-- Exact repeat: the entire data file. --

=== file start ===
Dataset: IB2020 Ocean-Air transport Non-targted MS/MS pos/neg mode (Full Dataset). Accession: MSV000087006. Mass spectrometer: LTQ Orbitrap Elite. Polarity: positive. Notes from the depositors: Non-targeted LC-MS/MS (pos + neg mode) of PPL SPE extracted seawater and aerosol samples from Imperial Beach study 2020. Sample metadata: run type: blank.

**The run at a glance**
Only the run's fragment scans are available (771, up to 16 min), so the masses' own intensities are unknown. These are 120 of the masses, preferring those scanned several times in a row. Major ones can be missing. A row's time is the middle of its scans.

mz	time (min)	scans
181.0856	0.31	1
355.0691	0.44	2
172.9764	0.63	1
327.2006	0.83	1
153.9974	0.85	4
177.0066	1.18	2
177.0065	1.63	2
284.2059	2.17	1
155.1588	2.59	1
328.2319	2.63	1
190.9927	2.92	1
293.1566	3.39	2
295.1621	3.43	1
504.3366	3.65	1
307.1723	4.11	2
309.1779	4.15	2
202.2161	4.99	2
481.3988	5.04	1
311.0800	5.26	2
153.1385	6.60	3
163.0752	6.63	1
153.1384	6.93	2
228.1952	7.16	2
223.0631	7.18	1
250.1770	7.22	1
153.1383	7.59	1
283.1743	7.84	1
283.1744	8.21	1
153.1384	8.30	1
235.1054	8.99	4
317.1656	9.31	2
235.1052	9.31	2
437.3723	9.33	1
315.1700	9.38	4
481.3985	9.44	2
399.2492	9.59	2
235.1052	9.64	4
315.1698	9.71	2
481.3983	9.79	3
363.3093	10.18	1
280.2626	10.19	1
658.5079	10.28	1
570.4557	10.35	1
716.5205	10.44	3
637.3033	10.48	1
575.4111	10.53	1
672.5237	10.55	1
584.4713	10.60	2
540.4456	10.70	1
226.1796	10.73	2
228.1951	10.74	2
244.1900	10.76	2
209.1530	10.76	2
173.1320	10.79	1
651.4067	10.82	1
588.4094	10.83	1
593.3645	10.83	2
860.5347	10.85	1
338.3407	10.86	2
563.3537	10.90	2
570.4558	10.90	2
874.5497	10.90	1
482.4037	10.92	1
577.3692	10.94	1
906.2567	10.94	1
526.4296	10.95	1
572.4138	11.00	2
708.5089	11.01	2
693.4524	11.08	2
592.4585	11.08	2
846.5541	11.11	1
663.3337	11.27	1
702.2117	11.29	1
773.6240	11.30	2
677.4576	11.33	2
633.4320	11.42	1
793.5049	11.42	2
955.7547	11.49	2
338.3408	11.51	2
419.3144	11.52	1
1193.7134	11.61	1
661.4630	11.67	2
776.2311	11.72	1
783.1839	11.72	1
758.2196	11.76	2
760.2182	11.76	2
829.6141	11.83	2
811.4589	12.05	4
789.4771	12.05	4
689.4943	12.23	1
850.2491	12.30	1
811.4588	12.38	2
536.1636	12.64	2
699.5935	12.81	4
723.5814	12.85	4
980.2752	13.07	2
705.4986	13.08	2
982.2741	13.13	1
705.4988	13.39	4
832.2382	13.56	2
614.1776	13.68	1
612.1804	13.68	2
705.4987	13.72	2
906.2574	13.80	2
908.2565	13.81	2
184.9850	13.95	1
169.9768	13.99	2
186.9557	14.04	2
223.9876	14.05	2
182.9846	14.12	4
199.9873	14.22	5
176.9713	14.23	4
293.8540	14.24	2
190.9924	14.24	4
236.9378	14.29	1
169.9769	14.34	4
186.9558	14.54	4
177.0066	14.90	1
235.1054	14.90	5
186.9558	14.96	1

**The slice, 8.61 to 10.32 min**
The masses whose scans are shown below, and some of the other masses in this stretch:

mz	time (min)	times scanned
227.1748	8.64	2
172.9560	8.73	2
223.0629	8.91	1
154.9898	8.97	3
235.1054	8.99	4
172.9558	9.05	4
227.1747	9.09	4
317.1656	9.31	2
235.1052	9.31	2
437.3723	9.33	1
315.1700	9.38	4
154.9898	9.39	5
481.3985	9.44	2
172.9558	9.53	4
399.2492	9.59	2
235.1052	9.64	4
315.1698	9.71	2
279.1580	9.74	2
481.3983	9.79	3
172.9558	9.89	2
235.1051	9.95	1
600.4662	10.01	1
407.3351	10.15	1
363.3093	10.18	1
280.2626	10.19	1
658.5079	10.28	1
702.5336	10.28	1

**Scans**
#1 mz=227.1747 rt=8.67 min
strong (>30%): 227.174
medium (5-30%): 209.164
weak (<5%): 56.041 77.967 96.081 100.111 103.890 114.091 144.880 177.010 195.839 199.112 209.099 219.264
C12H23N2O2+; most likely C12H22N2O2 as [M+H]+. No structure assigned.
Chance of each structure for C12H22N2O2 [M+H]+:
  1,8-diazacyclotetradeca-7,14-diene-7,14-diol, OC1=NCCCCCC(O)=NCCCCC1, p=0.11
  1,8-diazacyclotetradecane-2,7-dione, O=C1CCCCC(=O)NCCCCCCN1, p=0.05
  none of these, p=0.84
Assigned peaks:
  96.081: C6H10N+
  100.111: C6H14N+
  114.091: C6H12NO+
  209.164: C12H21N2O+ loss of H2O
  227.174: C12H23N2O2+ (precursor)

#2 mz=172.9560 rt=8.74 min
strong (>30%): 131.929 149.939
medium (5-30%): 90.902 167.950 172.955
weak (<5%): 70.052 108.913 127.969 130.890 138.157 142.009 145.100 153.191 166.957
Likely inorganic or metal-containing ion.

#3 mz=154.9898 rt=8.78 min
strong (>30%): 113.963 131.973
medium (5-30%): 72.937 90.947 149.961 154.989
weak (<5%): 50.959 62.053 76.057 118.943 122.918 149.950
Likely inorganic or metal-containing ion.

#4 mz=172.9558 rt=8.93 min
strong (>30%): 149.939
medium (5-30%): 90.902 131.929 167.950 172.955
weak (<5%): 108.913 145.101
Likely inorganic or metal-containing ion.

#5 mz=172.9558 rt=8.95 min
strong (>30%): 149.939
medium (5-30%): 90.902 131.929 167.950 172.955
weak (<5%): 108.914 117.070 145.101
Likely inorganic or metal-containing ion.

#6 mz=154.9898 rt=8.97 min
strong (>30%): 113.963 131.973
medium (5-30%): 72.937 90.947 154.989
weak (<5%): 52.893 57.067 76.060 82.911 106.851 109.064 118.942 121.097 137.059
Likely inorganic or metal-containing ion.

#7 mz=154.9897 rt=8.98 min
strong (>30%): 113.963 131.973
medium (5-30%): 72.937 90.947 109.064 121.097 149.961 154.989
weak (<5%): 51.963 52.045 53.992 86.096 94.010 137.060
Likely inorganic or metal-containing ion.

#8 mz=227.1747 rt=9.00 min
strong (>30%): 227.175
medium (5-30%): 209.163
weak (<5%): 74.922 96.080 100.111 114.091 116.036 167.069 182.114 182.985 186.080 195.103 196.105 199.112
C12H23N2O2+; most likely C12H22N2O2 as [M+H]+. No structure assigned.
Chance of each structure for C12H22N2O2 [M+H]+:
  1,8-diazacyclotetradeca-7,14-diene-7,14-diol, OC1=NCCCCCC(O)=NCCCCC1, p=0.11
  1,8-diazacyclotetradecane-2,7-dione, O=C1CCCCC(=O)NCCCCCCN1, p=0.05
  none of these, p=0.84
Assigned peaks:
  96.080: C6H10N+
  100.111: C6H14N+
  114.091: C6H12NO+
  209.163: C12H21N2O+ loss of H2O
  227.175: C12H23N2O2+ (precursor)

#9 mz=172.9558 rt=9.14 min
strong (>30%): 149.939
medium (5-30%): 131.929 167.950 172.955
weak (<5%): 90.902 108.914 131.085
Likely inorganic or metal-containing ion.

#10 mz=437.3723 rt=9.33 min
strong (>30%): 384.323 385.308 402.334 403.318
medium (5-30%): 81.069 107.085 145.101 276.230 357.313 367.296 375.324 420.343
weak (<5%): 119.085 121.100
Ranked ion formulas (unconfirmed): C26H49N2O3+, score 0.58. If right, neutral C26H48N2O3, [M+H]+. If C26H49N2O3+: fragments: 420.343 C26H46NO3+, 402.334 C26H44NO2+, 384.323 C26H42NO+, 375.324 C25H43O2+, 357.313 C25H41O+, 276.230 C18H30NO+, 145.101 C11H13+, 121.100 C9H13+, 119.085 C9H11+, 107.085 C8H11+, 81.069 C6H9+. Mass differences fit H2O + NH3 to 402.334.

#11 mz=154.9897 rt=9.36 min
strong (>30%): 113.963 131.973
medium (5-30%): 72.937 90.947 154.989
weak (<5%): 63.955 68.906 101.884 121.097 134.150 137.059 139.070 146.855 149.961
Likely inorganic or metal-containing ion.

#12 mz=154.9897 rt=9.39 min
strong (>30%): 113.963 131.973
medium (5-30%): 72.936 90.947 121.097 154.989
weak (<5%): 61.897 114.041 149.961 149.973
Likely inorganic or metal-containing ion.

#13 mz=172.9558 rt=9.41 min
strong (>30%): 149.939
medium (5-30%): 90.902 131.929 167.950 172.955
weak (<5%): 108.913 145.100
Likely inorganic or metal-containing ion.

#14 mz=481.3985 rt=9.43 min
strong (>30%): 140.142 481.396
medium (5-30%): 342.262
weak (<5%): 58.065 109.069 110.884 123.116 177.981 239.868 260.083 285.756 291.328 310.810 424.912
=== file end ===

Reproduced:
Dataset: IB2020 Ocean-Air transport Non-targted MS/MS pos/neg mode (Full Dataset). Accession: MSV000087006. Mass spectrometer: LTQ Orbitrap Elite. Polarity: positive. Notes from the depositors: Non-targeted LC-MS/MS (pos + neg mode) of PPL SPE extracted seawater and aerosol samples from Imperial Beach study 2020. Sample metadata: run type: blank.

**The run at a glance**
Only the run's fragment scans are available (771, up to 16 min), so the masses' own intensities are unknown. These are 120 of the masses, preferring those scanned several times in a row. Major ones can be missing. A row's time is the middle of its scans.

mz	time (min)	scans
181.0856	0.31	1
355.0691	0.44	2
172.9764	0.63	1
327.2006	0.83	1
153.9974	0.85	4
177.0066	1.18	2
177.0065	1.63	2
284.2059	2.17	1
155.1588	2.59	1
328.2319	2.63	1
190.9927	2.92	1
293.1566	3.39	2
295.1621	3.43	1
504.3366	3.65	1
307.1723	4.11	2
309.1779	4.15	2
202.2161	4.99	2
481.3988	5.04	1
311.0800	5.26	2
153.1385	6.60	3
163.0752	6.63	1
153.1384	6.93	2
228.1952	7.16	2
223.0631	7.18	1
250.1770	7.22	1
153.1383	7.59	1
283.1743	7.84	1
283.1744	8.21	1
153.1384	8.30	1
235.1054	8.99	4
317.1656	9.31	2
235.1052	9.31	2
437.3723	9.33	1
315.1700	9.38	4
481.3985	9.44	2
399.2492	9.59	2
235.1052	9.64	4
315.1698	9.71	2
481.3983	9.79	3
363.3093	10.18	1
280.2626	10.19	1
658.5079	10.28	1
570.4557	10.35	1
716.5205	10.44	3
637.3033	10.48	1
575.4111	10.53	1
672.5237	10.55	1
584.4713	10.60	2
540.4456	10.70	1
226.1796	10.73	2
228.1951	10.74	2
244.1900	10.76	2
209.1530	10.76	2
173.1320	10.79	1
651.4067	10.82	1
588.4094	10.83	1
593.3645	10.83	2
860.5347	10.85	1
338.3407	10.86	2
563.3537	10.90	2
570.4558	10.90	2
874.5497	10.90	1
482.4037	10.92	1
577.3692	10.94	1
906.2567	10.94	1
526.4296	10.95	1
572.4138	11.00	2
708.5089	11.01	2
693.4524	11.08	2
592.4585	11.08	2
846.5541	11.11	1
663.3337	11.27	1
702.2117	11.29	1
773.6240	11.30	2
677.4576	11.33	2
633.4320	11.42	1
793.5049	11.42	2
955.7547	11.49	2
338.3408	11.51	2
419.3144	11.52	1
1193.7134	11.61	1
661.4630	11.67	2
776.2311	11.72	1
783.1839	11.72	1
758.2196	11.76	2
760.2182	11.76	2
829.6141	11.83	2
811.4589	12.05	4
789.4771	12.05	4
689.4943	12.23	1
850.2491	12.30	1
811.4588	12.38	2
536.1636	12.64	2
699.5935	12.81	4
723.5814	12.85	4
980.2752	13.07	2
705.4986	13.08	2
982.2741	13.13	1
705.4988	13.39	4
832.2382	13.56	2
614.1776	13.68	1
612.1804	13.68	2
705.4987	13.72	2
906.2574	13.80	2
908.2565	13.81	2
184.9850	13.95	1
169.9768	13.99	2
186.9557	14.04	2
223.9876	14.05	2
182.9846	14.12	4
199.9873	14.22	5
176.9713	14.23	4
293.8540	14.24	2
190.9924	14.24	4
236.9378	14.29	1
169.9769	14.34	4
186.9558	14.54	4
177.0066	14.90	1
235.1054	14.90	5
186.9558	14.96	1

**The slice, 8.61 to 10.32 min**
The masses whose scans are shown below, and some of the other masses in this stretch:

mz	time (min)	times scanned
227.1748	8.64	2
172.9560	8.73	2
223.0629	8.91	1
154.9898	8.97	3
235.1054	8.99	4
172.9558	9.05	4
227.1747	9.09	4
317.1656	9.31	2
235.1052	9.31	2
437.3723	9.33	1
315.1700	9.38	4
154.9898	9.39	5
481.3985	9.44	2
172.9558	9.53	4
399.2492	9.59	2
235.1052	9.64	4
315.1698	9.71	2
279.1580	9.74	2
481.3983	9.79	3
172.9558	9.89	2
235.1051	9.95	1
600.4662	10.01	1
407.3351	10.15	1
363.3093	10.18	1
280.2626	10.19	1
658.5079	10.28	1
702.5336	10.28	1

**Scans**
#1 mz=227.1747 rt=8.67 min
strong (>30%): 227.174
medium (5-30%): 209.164
weak (<5%): 56.041 77.967 96.081 100.111 103.890 114.091 144.880 177.010 195.839 199.112 209.099 219.264
C12H23N2O2+; most likely C12H22N2O2 as [M+H]+. No structure assigned.
Chance of each structure for C12H22N2O2 [M+H]+:
  1,8-diazacyclotetradeca-7,14-diene-7,14-diol, OC1=NCCCCCC(O)=NCCCCC1, p=0.11
  1,8-diazacyclotetradecane-2,7-dione, O=C1CCCCC(=O)NCCCCCCN1, p=0.05
  none of these, p=0.84
Assigned peaks:
  96.081: C6H10N+
  100.111: C6H14N+
  114.091: C6H12NO+
  209.164: C12H21N2O+ loss of H2O
  227.174: C12H23N2O2+ (precursor)

#2 mz=172.9560 rt=8.74 min
strong (>30%): 131.929 149.939
medium (5-30%): 90.902 167.950 172.955
weak (<5%): 70.052 108.913 127.969 130.890 138.157 142.009 145.100 153.191 166.957
Likely inorganic or metal-containing ion.

#3 mz=154.9898 rt=8.78 min
strong (>30%): 113.963 131.973
medium (5-30%): 72.937 90.947 149.961 154.989
weak (<5%): 50.959 62.053 76.057 118.943 122.918 149.950
Likely inorganic or metal-containing ion.

#4 mz=172.9558 rt=8.93 min
strong (>30%): 149.939
medium (5-30%): 90.902 131.929 167.950 172.955
weak (<5%): 108.913 145.101
Likely inorganic or metal-containing ion.

#5 mz=172.9558 rt=8.95 min
strong (>30%): 149.939
medium (5-30%): 90.902 131.929 167.950 172.955
weak (<5%): 108.914 117.070 145.101
Likely inorganic or metal-containing ion.

#6 mz=154.9898 rt=8.97 min
strong (>30%): 113.963 131.973
medium (5-30%): 72.937 90.947 154.989
weak (<5%): 52.893 57.067 76.060 82.911 106.851 109.064 118.942 121.097 137.059
Likely inorganic or metal-containing ion.

#7 mz=154.9897 rt=8.98 min
strong (>30%): 113.963 131.973
medium (5-30%): 72.937 90.947 109.064 121.097 149.961 154.989
weak (<5%): 51.963 52.045 53.992 86.096 94.010 137.060
Likely inorganic or metal-containing ion.

#8 mz=227.1747 rt=9.00 min
strong (>30%): 227.175
medium (5-30%): 209.163
weak (<5%): 74.922 96.080 100.111 114.091 116.036 167.069 182.114 182.985 186.080 195.103 196.105 199.112
C12H23N2O2+; most likely C12H22N2O2 as [M+H]+. No structure assigned.
Chance of each structure for C12H22N2O2 [M+H]+:
  1,8-diazacyclotetradeca-7,14-diene-7,14-diol, OC1=NCCCCCC(O)=NCCCCC1, p=0.11
  1,8-diazacyclotetradecane-2,7-dione, O=C1CCCCC(=O)NCCCCCCN1, p=0.05
  none of these, p=0.84
Assigned peaks:
  96.080: C6H10N+
  100.111: C6H14N+
  114.091: C6H12NO+
  209.163: C12H21N2O+ loss of H2O
  227.175: C12H23N2O2+ (precursor)

#9 mz=172.9558 rt=9.14 min
strong (>30%): 149.939
medium (5-30%): 131.929 167.950 172.955
weak (<5%): 90.902 108.914 131.085
Likely inorganic or metal-containing ion.

#10 mz=437.3723 rt=9.33 min
strong (>30%): 384.323 385.308 402.334 403.318
medium (5-30%): 81.069 107.085 145.101 276.230 357.313 367.296 375.324 420.343
weak (<5%): 119.085 121.100
Ranked ion formulas (unconfirmed): C26H49N2O3+, score 0.58. If right, neutral C26H48N2O3, [M+H]+. If C26H49N2O3+: fragments: 420.343 C26H46NO3+, 402.334 C26H44NO2+, 384.323 C26H42NO+, 375.324 C25H43O2+, 357.313 C25H41O+, 276.230 C18H30NO+, 145.101 C11H13+, 121.100 C9H13+, 119.085 C9H11+, 107.085 C8H11+, 81.069 C6H9+. Mass differences fit H2O + NH3 to 402.334.

#11 mz=154.9897 rt=9.36 min
strong (>30%): 113.963 131.973
medium (5-30%): 72.937 90.947 154.989
weak (<5%): 63.955 68.906 101.884 121.097 134.150 137.059 139.070 146.855 149.961
Likely inorganic or metal-containing ion.

#12 mz=154.9897 rt=9.39 min
strong (>30%): 113.963 131.973
medium (5-30%): 72.936 90.947 121.097 154.989
weak (<5%): 61.897 114.041 149.961 149.973
Likely inorganic or metal-containing ion.

#13 mz=172.9558 rt=9.41 min
strong (>30%): 149.939
medium (5-30%): 90.902 131.929 167.950 172.955
weak (<5%): 108.913 145.100
Likely inorganic or metal-containing ion.

#14 mz=481.3985 rt=9.43 min
strong (>30%): 140.142 481.396
medium (5-30%): 342.262
weak (<5%): 58.065 109.069 110.884 123.116 177.981 239.868 260.083 285.756 291.328 310.810 424.912